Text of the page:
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Indigenous women call on new Environment chief to end mining operations in Didipio

“For all the years that [the mining company] has destroyed our land, we have stood up and defended it”

Indigenous women in the village of Didipio in Kasibu town, Nueva Vizcaya province, called on the new head of the Philippines’ Environment department to immediately end mining operations in their community.

“Land is our life,” said Myrna Duyan, chairperson of the Bileg Dagiti Babbae (Power of Women) group. “It is our livelihood, our food, and our home,” she said in a statement sent to LiCAS News on Thursday, July 14.

“For all the years that [the mining company] has destroyed our land, we have stood up and defended it,” said Duyan.

President Ferdinand Marcos Jr. has earlier announced the appointment of Ma. Antonia “Toni” Yulo-Loyzaga the new head of the Department of Environment and Natural Resources (DENR).

In July last year, the Philippine government renewed the contract of OceanaGold Corporation for the Didipio gold and copper mine for another 25 years.

In a statement, the company said the terms and conditions set in the original financial or technical assistance agreement were unchanged.

The agreement is a contract involving financial or technical assistance for large-scale exploration, development and utilization of natural resources in the country.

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Residents and civil society groups have, however, opposed the re-opening of the mines.

They accused the DENR and the National Commission on Indigenous Peoples of failing to uphold their mandates to protect the environment and the rights of indigenous communities.

In a statement last year, Father Antonio Labiao, executive secretary of Caritas Philippines, said the government “seems to enjoy that the Filipino people are at the receiving end of destruction.”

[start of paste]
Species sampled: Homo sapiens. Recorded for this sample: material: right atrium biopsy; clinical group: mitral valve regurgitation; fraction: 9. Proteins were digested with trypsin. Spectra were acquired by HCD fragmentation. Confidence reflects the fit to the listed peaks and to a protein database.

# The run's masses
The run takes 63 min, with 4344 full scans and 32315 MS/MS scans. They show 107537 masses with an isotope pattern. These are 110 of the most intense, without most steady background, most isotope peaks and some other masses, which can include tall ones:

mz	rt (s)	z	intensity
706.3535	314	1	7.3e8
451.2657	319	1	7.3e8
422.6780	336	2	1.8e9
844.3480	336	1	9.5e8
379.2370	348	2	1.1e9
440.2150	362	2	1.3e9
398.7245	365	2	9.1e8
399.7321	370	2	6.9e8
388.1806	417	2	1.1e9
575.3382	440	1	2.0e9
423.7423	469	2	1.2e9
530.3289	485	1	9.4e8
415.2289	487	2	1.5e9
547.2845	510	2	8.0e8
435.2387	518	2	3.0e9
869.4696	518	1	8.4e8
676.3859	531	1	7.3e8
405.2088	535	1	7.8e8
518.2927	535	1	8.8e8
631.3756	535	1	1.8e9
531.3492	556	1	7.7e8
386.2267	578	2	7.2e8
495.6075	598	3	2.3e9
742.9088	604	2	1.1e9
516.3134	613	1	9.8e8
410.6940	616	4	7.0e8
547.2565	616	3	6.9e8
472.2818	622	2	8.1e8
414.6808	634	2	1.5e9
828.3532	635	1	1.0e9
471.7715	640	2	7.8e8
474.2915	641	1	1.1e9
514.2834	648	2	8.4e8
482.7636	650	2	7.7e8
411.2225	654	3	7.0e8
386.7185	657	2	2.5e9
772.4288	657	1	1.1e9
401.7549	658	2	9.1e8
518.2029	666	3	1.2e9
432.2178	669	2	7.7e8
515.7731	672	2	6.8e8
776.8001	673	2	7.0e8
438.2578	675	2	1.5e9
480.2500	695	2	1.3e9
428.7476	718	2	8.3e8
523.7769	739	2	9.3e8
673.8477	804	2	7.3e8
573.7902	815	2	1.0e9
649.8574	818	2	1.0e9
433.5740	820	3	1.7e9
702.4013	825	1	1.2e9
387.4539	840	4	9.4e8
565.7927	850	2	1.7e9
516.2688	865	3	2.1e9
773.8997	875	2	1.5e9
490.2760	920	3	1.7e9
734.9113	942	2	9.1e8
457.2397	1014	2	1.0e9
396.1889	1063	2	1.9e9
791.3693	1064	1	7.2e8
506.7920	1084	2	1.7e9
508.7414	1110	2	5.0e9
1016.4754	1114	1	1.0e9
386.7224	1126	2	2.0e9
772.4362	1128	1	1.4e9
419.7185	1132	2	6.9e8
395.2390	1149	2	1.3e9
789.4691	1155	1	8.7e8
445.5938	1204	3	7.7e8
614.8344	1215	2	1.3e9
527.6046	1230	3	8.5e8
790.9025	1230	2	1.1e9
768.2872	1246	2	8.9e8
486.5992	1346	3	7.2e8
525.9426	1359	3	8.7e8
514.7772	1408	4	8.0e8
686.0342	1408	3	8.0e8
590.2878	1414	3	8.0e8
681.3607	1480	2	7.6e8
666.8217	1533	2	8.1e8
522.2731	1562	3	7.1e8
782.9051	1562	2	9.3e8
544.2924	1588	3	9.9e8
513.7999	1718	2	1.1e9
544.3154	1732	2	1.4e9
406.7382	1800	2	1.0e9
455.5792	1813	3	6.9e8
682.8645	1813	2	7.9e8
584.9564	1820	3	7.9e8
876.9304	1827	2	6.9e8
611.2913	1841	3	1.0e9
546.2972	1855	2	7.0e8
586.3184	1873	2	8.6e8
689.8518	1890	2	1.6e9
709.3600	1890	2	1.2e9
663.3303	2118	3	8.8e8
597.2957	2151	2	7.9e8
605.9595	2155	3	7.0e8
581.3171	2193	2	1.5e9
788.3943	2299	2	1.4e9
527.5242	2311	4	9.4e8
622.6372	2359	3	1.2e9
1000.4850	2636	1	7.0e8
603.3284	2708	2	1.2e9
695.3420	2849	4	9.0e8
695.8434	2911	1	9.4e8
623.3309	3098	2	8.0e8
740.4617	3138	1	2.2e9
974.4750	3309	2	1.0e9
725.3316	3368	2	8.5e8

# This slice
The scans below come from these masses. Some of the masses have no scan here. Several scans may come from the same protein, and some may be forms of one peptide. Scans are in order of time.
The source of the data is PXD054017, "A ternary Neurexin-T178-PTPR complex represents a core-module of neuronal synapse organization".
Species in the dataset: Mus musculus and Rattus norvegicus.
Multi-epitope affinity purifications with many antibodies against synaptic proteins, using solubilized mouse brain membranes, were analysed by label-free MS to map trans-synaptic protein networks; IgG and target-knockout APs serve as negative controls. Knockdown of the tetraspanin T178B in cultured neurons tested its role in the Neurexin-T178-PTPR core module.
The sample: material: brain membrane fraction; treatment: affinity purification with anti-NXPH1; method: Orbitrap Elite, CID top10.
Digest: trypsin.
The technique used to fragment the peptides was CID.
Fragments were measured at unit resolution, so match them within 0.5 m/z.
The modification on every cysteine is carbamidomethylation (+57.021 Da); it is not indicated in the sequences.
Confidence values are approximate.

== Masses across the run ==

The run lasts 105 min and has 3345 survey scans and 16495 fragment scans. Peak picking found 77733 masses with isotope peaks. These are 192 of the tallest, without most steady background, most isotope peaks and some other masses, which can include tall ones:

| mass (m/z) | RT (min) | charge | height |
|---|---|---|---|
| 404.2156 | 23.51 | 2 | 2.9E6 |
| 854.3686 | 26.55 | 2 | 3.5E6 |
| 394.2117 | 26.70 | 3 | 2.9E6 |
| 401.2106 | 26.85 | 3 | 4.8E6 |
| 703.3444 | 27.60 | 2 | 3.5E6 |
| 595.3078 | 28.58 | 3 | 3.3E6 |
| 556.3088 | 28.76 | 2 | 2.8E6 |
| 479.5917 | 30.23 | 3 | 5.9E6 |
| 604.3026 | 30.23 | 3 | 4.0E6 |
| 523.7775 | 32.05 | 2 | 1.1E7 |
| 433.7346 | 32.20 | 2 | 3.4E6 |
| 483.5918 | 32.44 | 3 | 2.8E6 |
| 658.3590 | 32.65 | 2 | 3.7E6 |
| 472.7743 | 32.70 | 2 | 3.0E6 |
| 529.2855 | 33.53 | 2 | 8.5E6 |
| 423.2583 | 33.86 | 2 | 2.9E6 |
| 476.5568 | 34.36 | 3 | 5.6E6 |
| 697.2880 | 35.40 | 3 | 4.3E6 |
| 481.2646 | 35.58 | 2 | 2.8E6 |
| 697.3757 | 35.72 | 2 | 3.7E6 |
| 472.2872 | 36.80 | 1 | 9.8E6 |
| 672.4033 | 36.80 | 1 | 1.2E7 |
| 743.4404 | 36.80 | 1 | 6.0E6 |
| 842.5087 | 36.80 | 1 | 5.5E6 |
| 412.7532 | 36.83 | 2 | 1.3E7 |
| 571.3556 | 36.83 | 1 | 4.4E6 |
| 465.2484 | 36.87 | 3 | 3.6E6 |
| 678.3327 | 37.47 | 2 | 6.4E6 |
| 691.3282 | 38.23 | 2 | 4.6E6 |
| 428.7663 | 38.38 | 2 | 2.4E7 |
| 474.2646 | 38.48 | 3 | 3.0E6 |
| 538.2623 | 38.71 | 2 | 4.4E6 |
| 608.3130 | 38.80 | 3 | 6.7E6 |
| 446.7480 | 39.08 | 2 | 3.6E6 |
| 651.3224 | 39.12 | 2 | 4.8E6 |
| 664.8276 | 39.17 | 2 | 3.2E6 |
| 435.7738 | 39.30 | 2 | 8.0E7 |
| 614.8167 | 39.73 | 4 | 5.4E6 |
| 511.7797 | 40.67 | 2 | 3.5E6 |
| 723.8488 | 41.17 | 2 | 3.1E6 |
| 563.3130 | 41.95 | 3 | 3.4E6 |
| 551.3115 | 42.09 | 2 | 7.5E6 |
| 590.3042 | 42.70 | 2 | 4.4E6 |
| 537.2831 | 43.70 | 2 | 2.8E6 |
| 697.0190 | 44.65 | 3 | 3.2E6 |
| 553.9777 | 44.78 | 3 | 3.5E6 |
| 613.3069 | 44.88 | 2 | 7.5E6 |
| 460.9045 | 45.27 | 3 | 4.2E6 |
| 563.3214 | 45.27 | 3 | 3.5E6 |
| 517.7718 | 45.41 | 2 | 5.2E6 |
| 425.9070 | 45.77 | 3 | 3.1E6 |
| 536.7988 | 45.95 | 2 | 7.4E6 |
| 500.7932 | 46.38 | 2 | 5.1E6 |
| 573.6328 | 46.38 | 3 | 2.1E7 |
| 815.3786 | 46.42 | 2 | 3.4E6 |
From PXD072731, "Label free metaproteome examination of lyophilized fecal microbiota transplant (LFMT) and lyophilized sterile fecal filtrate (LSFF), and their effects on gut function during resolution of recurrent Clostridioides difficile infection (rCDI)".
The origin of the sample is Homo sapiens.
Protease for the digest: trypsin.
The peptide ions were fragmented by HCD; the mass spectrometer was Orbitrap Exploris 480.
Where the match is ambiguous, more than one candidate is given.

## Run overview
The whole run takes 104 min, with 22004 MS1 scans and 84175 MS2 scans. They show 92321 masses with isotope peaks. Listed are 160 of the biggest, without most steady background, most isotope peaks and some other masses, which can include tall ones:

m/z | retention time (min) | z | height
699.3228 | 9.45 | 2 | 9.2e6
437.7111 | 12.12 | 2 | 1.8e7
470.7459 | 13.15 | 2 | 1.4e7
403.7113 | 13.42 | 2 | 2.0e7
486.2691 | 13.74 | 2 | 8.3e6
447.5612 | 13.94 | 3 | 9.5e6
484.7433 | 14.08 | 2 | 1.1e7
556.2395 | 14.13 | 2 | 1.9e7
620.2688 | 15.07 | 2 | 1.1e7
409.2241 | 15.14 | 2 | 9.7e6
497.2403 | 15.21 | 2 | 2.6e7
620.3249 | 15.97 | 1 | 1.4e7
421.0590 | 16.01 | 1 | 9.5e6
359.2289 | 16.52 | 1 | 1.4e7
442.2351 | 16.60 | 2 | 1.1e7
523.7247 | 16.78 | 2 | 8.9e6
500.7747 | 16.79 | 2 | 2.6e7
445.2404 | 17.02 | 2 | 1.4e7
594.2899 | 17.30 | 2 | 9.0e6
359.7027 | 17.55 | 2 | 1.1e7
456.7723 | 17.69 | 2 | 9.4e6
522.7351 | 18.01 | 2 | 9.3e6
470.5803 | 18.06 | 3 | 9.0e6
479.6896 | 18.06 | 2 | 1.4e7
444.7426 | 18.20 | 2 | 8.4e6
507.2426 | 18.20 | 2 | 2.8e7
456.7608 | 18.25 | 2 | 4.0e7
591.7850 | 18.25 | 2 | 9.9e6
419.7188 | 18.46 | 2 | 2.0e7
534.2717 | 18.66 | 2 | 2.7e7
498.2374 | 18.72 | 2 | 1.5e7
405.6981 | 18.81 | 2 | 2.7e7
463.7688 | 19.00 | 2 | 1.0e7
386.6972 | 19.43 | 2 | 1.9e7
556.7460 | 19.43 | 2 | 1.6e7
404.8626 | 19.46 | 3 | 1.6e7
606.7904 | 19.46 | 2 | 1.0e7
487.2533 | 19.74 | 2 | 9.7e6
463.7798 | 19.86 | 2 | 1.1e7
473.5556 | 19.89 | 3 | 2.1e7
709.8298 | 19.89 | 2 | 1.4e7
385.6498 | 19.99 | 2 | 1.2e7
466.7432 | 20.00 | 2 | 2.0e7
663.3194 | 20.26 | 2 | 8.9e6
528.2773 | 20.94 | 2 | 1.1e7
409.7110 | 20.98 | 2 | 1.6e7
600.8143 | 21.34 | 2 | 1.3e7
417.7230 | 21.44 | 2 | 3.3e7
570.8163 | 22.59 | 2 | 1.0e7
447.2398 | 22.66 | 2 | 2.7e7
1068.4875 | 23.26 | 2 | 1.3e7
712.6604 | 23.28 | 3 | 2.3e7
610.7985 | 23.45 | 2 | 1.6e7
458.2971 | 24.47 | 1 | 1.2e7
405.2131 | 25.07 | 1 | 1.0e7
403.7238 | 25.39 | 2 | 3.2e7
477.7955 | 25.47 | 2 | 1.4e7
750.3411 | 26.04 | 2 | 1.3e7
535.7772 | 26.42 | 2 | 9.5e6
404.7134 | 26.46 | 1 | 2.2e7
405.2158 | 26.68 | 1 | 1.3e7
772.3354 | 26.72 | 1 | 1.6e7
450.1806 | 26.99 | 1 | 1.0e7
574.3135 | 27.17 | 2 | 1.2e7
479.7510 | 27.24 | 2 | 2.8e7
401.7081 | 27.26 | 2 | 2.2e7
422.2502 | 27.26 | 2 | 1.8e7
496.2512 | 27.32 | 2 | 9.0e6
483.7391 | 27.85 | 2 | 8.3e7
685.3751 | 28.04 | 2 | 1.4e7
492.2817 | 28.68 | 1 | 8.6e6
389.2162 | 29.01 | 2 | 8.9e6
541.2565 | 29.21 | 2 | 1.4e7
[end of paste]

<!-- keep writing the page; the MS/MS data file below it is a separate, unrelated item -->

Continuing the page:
Duyan said their community has suffered “land, water, air, and noise pollution” because of the mining operations.

“The soil has weakened so much that it has made them vulnerable to soil erosion, landslide, and flooding during typhoon season,” she said.

The Didipio open-pit, copper-gold mine located in Didipio, Kasibu, Nueva Vizcaya, is operated by Australian-Canadian mining company OceanaGold Philippines Inc. (Photo by Shar Balagtas / Lilak)

In June, village leaders of Didipio issued a resolution expressing strong opposition to the renewal of the mining company’s mining permit, citing lack of consultation and proper assessment of how the mining company operated in the past.

The provincial government of Nueva Vizcaya has also appealed to the national government to discontinue the mining operations.

“Science with compassion and political will, these are what we badly need now,” said Judy Pasimio of the Purple Action for Indigenous Women’s Rights, a collective of indigenous women’s rights advocates.

“This is what we hope Ms. Yulo-Loyzaga will bring to the DENR office,” said Pasimio.

While the new DENR Secretary is known for her background in science, Pasimio said the challenge now is “political will to fend off influences and dictates from strong powers.”

“The new DENR secretary must stand up to corporations and their cohorts within the bureaucracy, and stand for indigenous and rural communities who suffer the most from the impacts of environmental destruction,” said Pasimio.

OceanaGold produces up to 550,000 ounces of gold and 15,000 metric tons of copper yearly from its four mine sites in Didipio in the Philippines, Haile in the United States, and Macraes and Waihi in New Zealand.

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